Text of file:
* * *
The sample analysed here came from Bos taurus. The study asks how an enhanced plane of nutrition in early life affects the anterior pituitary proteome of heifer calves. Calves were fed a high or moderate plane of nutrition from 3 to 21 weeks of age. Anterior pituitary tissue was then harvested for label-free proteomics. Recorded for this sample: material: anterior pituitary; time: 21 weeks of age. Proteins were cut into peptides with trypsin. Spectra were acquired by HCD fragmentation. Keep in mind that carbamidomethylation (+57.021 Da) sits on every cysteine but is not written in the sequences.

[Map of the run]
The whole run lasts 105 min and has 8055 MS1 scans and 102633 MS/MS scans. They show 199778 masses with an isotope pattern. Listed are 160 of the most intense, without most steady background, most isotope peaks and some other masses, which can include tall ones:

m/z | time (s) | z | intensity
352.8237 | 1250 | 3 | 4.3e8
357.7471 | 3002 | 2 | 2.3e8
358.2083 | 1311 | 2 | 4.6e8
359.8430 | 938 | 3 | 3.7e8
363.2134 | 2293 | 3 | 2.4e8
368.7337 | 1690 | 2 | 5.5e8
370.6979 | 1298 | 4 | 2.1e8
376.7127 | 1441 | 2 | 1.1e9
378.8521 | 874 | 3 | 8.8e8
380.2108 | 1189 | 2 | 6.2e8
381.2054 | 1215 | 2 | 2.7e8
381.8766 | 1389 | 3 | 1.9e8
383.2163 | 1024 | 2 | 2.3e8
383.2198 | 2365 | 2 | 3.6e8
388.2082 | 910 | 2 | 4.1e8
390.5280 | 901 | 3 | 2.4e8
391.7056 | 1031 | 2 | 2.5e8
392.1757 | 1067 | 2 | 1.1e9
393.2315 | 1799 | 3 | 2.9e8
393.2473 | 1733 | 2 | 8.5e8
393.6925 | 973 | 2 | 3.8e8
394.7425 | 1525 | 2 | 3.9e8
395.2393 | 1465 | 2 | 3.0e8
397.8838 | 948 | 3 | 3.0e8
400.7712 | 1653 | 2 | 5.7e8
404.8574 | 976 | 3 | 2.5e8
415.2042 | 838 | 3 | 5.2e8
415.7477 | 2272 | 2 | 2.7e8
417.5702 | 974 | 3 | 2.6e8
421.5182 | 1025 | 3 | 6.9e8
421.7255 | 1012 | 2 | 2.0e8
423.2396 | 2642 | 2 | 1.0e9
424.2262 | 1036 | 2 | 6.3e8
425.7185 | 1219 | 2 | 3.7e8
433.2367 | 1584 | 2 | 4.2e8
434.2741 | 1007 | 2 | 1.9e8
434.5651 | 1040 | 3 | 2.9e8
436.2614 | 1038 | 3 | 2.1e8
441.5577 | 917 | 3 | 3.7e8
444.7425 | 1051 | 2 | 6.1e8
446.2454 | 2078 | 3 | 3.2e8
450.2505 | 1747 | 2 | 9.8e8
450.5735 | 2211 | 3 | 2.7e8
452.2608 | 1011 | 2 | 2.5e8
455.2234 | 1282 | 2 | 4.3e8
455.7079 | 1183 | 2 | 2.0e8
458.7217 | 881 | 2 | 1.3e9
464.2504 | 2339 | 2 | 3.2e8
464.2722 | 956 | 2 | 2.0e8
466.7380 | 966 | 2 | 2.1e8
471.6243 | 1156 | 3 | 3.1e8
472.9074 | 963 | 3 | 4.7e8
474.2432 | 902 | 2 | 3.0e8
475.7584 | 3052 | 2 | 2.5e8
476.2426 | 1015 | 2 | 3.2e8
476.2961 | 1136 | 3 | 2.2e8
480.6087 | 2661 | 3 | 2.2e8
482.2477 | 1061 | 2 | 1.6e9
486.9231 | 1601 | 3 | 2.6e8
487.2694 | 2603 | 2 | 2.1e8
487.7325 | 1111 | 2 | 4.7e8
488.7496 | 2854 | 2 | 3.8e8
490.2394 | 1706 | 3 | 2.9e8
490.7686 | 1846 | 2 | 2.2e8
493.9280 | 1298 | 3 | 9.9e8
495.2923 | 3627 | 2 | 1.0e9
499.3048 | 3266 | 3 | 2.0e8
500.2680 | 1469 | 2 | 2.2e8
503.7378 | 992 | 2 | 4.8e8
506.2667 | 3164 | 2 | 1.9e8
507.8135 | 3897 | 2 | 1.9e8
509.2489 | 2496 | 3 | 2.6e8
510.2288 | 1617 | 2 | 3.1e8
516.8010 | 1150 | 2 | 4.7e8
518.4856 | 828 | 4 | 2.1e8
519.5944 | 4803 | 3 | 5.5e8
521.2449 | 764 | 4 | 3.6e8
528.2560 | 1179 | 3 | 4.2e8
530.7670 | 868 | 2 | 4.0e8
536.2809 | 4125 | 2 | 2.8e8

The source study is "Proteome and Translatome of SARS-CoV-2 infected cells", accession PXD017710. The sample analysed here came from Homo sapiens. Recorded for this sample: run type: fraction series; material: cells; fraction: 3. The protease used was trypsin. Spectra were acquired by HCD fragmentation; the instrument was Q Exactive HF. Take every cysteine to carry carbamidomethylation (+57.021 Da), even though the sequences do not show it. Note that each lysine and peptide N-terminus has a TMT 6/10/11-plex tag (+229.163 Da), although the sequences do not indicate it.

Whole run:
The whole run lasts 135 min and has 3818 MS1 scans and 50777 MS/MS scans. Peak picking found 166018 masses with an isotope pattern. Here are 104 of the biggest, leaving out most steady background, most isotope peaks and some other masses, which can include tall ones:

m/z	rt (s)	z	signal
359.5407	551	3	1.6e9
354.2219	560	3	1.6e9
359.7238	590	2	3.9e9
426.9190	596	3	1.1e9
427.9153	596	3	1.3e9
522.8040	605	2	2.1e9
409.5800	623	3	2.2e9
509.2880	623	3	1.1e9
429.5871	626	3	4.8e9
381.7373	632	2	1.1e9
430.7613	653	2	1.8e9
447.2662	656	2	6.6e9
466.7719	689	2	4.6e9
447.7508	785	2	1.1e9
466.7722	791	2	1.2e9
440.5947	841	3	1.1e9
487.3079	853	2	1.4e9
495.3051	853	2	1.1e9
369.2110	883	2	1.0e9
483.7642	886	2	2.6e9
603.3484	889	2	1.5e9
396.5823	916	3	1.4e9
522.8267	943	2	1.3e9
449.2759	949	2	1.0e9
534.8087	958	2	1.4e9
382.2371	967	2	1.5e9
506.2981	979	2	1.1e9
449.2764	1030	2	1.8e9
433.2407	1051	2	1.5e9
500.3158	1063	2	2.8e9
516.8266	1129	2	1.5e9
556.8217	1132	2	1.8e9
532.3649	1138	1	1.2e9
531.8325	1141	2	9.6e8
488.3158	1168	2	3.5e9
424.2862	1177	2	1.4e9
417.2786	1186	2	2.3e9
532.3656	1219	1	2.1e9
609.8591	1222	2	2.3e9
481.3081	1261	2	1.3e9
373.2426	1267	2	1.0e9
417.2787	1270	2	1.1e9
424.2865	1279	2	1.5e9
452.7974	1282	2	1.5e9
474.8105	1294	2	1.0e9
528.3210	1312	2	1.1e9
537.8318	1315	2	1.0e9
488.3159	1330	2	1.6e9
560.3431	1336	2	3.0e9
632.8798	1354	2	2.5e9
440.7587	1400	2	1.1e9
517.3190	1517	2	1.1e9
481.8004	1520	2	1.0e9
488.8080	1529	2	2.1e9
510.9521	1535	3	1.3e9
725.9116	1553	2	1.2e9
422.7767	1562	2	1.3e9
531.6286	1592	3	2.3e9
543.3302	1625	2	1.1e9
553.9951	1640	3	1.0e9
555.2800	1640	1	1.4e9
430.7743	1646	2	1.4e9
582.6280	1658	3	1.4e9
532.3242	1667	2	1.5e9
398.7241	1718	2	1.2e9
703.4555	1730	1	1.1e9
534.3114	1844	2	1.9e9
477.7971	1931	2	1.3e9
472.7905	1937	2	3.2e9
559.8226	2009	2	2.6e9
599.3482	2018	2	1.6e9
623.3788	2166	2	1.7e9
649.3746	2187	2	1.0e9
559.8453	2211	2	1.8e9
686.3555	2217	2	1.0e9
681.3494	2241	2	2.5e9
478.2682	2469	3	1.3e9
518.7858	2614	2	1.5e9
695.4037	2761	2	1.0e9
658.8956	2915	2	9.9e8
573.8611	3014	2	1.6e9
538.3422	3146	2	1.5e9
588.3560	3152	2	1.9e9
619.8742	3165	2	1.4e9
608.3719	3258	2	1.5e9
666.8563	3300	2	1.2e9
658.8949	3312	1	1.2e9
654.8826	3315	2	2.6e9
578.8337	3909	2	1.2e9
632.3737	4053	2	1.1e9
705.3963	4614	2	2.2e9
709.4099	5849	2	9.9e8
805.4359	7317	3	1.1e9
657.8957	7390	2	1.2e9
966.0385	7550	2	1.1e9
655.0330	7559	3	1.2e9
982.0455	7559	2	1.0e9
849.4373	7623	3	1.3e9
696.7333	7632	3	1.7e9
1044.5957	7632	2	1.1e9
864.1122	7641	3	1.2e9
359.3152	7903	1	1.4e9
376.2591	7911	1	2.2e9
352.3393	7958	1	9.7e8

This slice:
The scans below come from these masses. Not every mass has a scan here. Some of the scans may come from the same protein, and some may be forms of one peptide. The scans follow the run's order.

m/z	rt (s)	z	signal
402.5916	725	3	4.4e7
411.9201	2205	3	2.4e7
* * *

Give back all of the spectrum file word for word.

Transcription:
The sample analysed here came from Bos taurus. The study asks how an enhanced plane of nutrition in early life affects the anterior pituitary proteome of heifer calves. Calves were fed a high or moderate plane of nutrition from 3 to 21 weeks of age. Anterior pituitary tissue was then harvested for label-free proteomics. Recorded for this sample: material: anterior pituitary; time: 21 weeks of age. Proteins were cut into peptides with trypsin. Spectra were acquired by HCD fragmentation. Keep in mind that carbamidomethylation (+57.021 Da) sits on every cysteine but is not written in the sequences.

[Map of the run]
The whole run lasts 105 min and has 8055 MS1 scans and 102633 MS/MS scans. They show 199778 masses with an isotope pattern. Listed are 160 of the most intense, without most steady background, most isotope peaks and some other masses, which can include tall ones:

m/z | time (s) | z | intensity
352.8237 | 1250 | 3 | 4.3e8
357.7471 | 3002 | 2 | 2.3e8
358.2083 | 1311 | 2 | 4.6e8
359.8430 | 938 | 3 | 3.7e8
363.2134 | 2293 | 3 | 2.4e8
368.7337 | 1690 | 2 | 5.5e8
370.6979 | 1298 | 4 | 2.1e8
376.7127 | 1441 | 2 | 1.1e9
378.8521 | 874 | 3 | 8.8e8
380.2108 | 1189 | 2 | 6.2e8
381.2054 | 1215 | 2 | 2.7e8
381.8766 | 1389 | 3 | 1.9e8
383.2163 | 1024 | 2 | 2.3e8
383.2198 | 2365 | 2 | 3.6e8
388.2082 | 910 | 2 | 4.1e8
390.5280 | 901 | 3 | 2.4e8
391.7056 | 1031 | 2 | 2.5e8
392.1757 | 1067 | 2 | 1.1e9
393.2315 | 1799 | 3 | 2.9e8
393.2473 | 1733 | 2 | 8.5e8
393.6925 | 973 | 2 | 3.8e8
394.7425 | 1525 | 2 | 3.9e8
395.2393 | 1465 | 2 | 3.0e8
397.8838 | 948 | 3 | 3.0e8
400.7712 | 1653 | 2 | 5.7e8
404.8574 | 976 | 3 | 2.5e8
415.2042 | 838 | 3 | 5.2e8
415.7477 | 2272 | 2 | 2.7e8
417.5702 | 974 | 3 | 2.6e8
421.5182 | 1025 | 3 | 6.9e8
421.7255 | 1012 | 2 | 2.0e8
423.2396 | 2642 | 2 | 1.0e9
424.2262 | 1036 | 2 | 6.3e8
425.7185 | 1219 | 2 | 3.7e8
433.2367 | 1584 | 2 | 4.2e8
434.2741 | 1007 | 2 | 1.9e8
434.5651 | 1040 | 3 | 2.9e8
436.2614 | 1038 | 3 | 2.1e8
441.5577 | 917 | 3 | 3.7e8
444.7425 | 1051 | 2 | 6.1e8
446.2454 | 2078 | 3 | 3.2e8
450.2505 | 1747 | 2 | 9.8e8
450.5735 | 2211 | 3 | 2.7e8
452.2608 | 1011 | 2 | 2.5e8
455.2234 | 1282 | 2 | 4.3e8
455.7079 | 1183 | 2 | 2.0e8
458.7217 | 881 | 2 | 1.3e9
464.2504 | 2339 | 2 | 3.2e8
464.2722 | 956 | 2 | 2.0e8
466.7380 | 966 | 2 | 2.1e8
471.6243 | 1156 | 3 | 3.1e8
472.9074 | 963 | 3 | 4.7e8
474.2432 | 902 | 2 | 3.0e8
475.7584 | 3052 | 2 | 2.5e8
476.2426 | 1015 | 2 | 3.2e8
476.2961 | 1136 | 3 | 2.2e8
480.6087 | 2661 | 3 | 2.2e8
482.2477 | 1061 | 2 | 1.6e9
486.9231 | 1601 | 3 | 2.6e8
487.2694 | 2603 | 2 | 2.1e8
487.7325 | 1111 | 2 | 4.7e8
488.7496 | 2854 | 2 | 3.8e8
490.2394 | 1706 | 3 | 2.9e8
490.7686 | 1846 | 2 | 2.2e8
493.9280 | 1298 | 3 | 9.9e8
495.2923 | 3627 | 2 | 1.0e9
499.3048 | 3266 | 3 | 2.0e8
500.2680 | 1469 | 2 | 2.2e8
503.7378 | 992 | 2 | 4.8e8
506.2667 | 3164 | 2 | 1.9e8
507.8135 | 3897 | 2 | 1.9e8
509.2489 | 2496 | 3 | 2.6e8
510.2288 | 1617 | 2 | 3.1e8
516.8010 | 1150 | 2 | 4.7e8
518.4856 | 828 | 4 | 2.1e8
519.5944 | 4803 | 3 | 5.5e8
521.2449 | 764 | 4 | 3.6e8
528.2560 | 1179 | 3 | 4.2e8
530.7670 | 868 | 2 | 4.0e8
536.2809 | 4125 | 2 | 2.8e8

The source study is "Proteome and Translatome of SARS-CoV-2 infected cells", accession PXD017710. The sample analysed here came from Homo sapiens. Recorded for this sample: run type: fraction series; material: cells; fraction: 3. The protease used was trypsin. Spectra were acquired by HCD fragmentation; the instrument was Q Exactive HF. Take every cysteine to carry carbamidomethylation (+57.021 Da), even though the sequences do not show it. Note that each lysine and peptide N-terminus has a TMT 6/10/11-plex tag (+229.163 Da), although the sequences do not indicate it.

Whole run:
The whole run lasts 135 min and has 3818 MS1 scans and 50777 MS/MS scans. Peak picking found 166018 masses with an isotope pattern. Here are 104 of the biggest, leaving out most steady background, most isotope peaks and some other masses, which can include tall ones:

m/z	rt (s)	z	signal
359.5407	551	3	1.6e9
354.2219	560	3	1.6e9
359.7238	590	2	3.9e9
426.9190	596	3	1.1e9
427.9153	596	3	1.3e9
522.8040	605	2	2.1e9
409.5800	623	3	2.2e9
509.2880	623	3	1.1e9
429.5871	626	3	4.8e9
381.7373	632	2	1.1e9
430.7613	653	2	1.8e9
447.2662	656	2	6.6e9
466.7719	689	2	4.6e9
447.7508	785	2	1.1e9
466.7722	791	2	1.2e9
440.5947	841	3	1.1e9
487.3079	853	2	1.4e9
495.3051	853	2	1.1e9
369.2110	883	2	1.0e9
483.7642	886	2	2.6e9
603.3484	889	2	1.5e9
396.5823	916	3	1.4e9
522.8267	943	2	1.3e9
449.2759	949	2	1.0e9
534.8087	958	2	1.4e9
382.2371	967	2	1.5e9
506.2981	979	2	1.1e9
449.2764	1030	2	1.8e9
433.2407	1051	2	1.5e9
500.3158	1063	2	2.8e9
516.8266	1129	2	1.5e9
556.8217	1132	2	1.8e9
532.3649	1138	1	1.2e9
531.8325	1141	2	9.6e8
488.3158	1168	2	3.5e9
424.2862	1177	2	1.4e9
417.2786	1186	2	2.3e9
532.3656	1219	1	2.1e9
609.8591	1222	2	2.3e9
481.3081	1261	2	1.3e9
373.2426	1267	2	1.0e9
417.2787	1270	2	1.1e9
424.2865	1279	2	1.5e9
452.7974	1282	2	1.5e9
474.8105	1294	2	1.0e9
528.3210	1312	2	1.1e9
537.8318	1315	2	1.0e9
488.3159	1330	2	1.6e9
560.3431	1336	2	3.0e9
632.8798	1354	2	2.5e9
440.7587	1400	2	1.1e9
517.3190	1517	2	1.1e9
481.8004	1520	2	1.0e9
488.8080	1529	2	2.1e9
510.9521	1535	3	1.3e9
725.9116	1553	2	1.2e9
422.7767	1562	2	1.3e9
531.6286	1592	3	2.3e9
543.3302	1625	2	1.1e9
553.9951	1640	3	1.0e9
555.2800	1640	1	1.4e9
430.7743	1646	2	1.4e9
582.6280	1658	3	1.4e9
532.3242	1667	2	1.5e9
398.7241	1718	2	1.2e9
703.4555	1730	1	1.1e9
534.3114	1844	2	1.9e9
477.7971	1931	2	1.3e9
472.7905	1937	2	3.2e9
559.8226	2009	2	2.6e9
599.3482	2018	2	1.6e9
623.3788	2166	2	1.7e9
649.3746	2187	2	1.0e9
559.8453	2211	2	1.8e9
686.3555	2217	2	1.0e9
681.3494	2241	2	2.5e9
478.2682	2469	3	1.3e9
518.7858	2614	2	1.5e9
695.4037	2761	2	1.0e9
658.8956	2915	2	9.9e8
573.8611	3014	2	1.6e9
538.3422	3146	2	1.5e9
588.3560	3152	2	1.9e9
619.8742	3165	2	1.4e9
608.3719	3258	2	1.5e9
666.8563	3300	2	1.2e9
658.8949	3312	1	1.2e9
654.8826	3315	2	2.6e9
578.8337	3909	2	1.2e9
632.3737	4053	2	1.1e9
705.3963	4614	2	2.2e9
709.4099	5849	2	9.9e8
805.4359	7317	3	1.1e9
657.8957	7390	2	1.2e9
966.0385	7550	2	1.1e9
655.0330	7559	3	1.2e9
982.0455	7559	2	1.0e9
849.4373	7623	3	1.3e9
696.7333	7632	3	1.7e9
1044.5957	7632	2	1.1e9
864.1122	7641	3	1.2e9
359.3152	7903	1	1.4e9
376.2591	7911	1	2.2e9
352.3393	7958	1	9.7e8

This slice:
The scans below come from these masses. Not every mass has a scan here. Some of the scans may come from the same protein, and some may be forms of one peptide. The scans follow the run's order.

m/z	rt (s)	z	signal
402.5916	725	3	4.4e7
411.9201	2205	3	2.4e7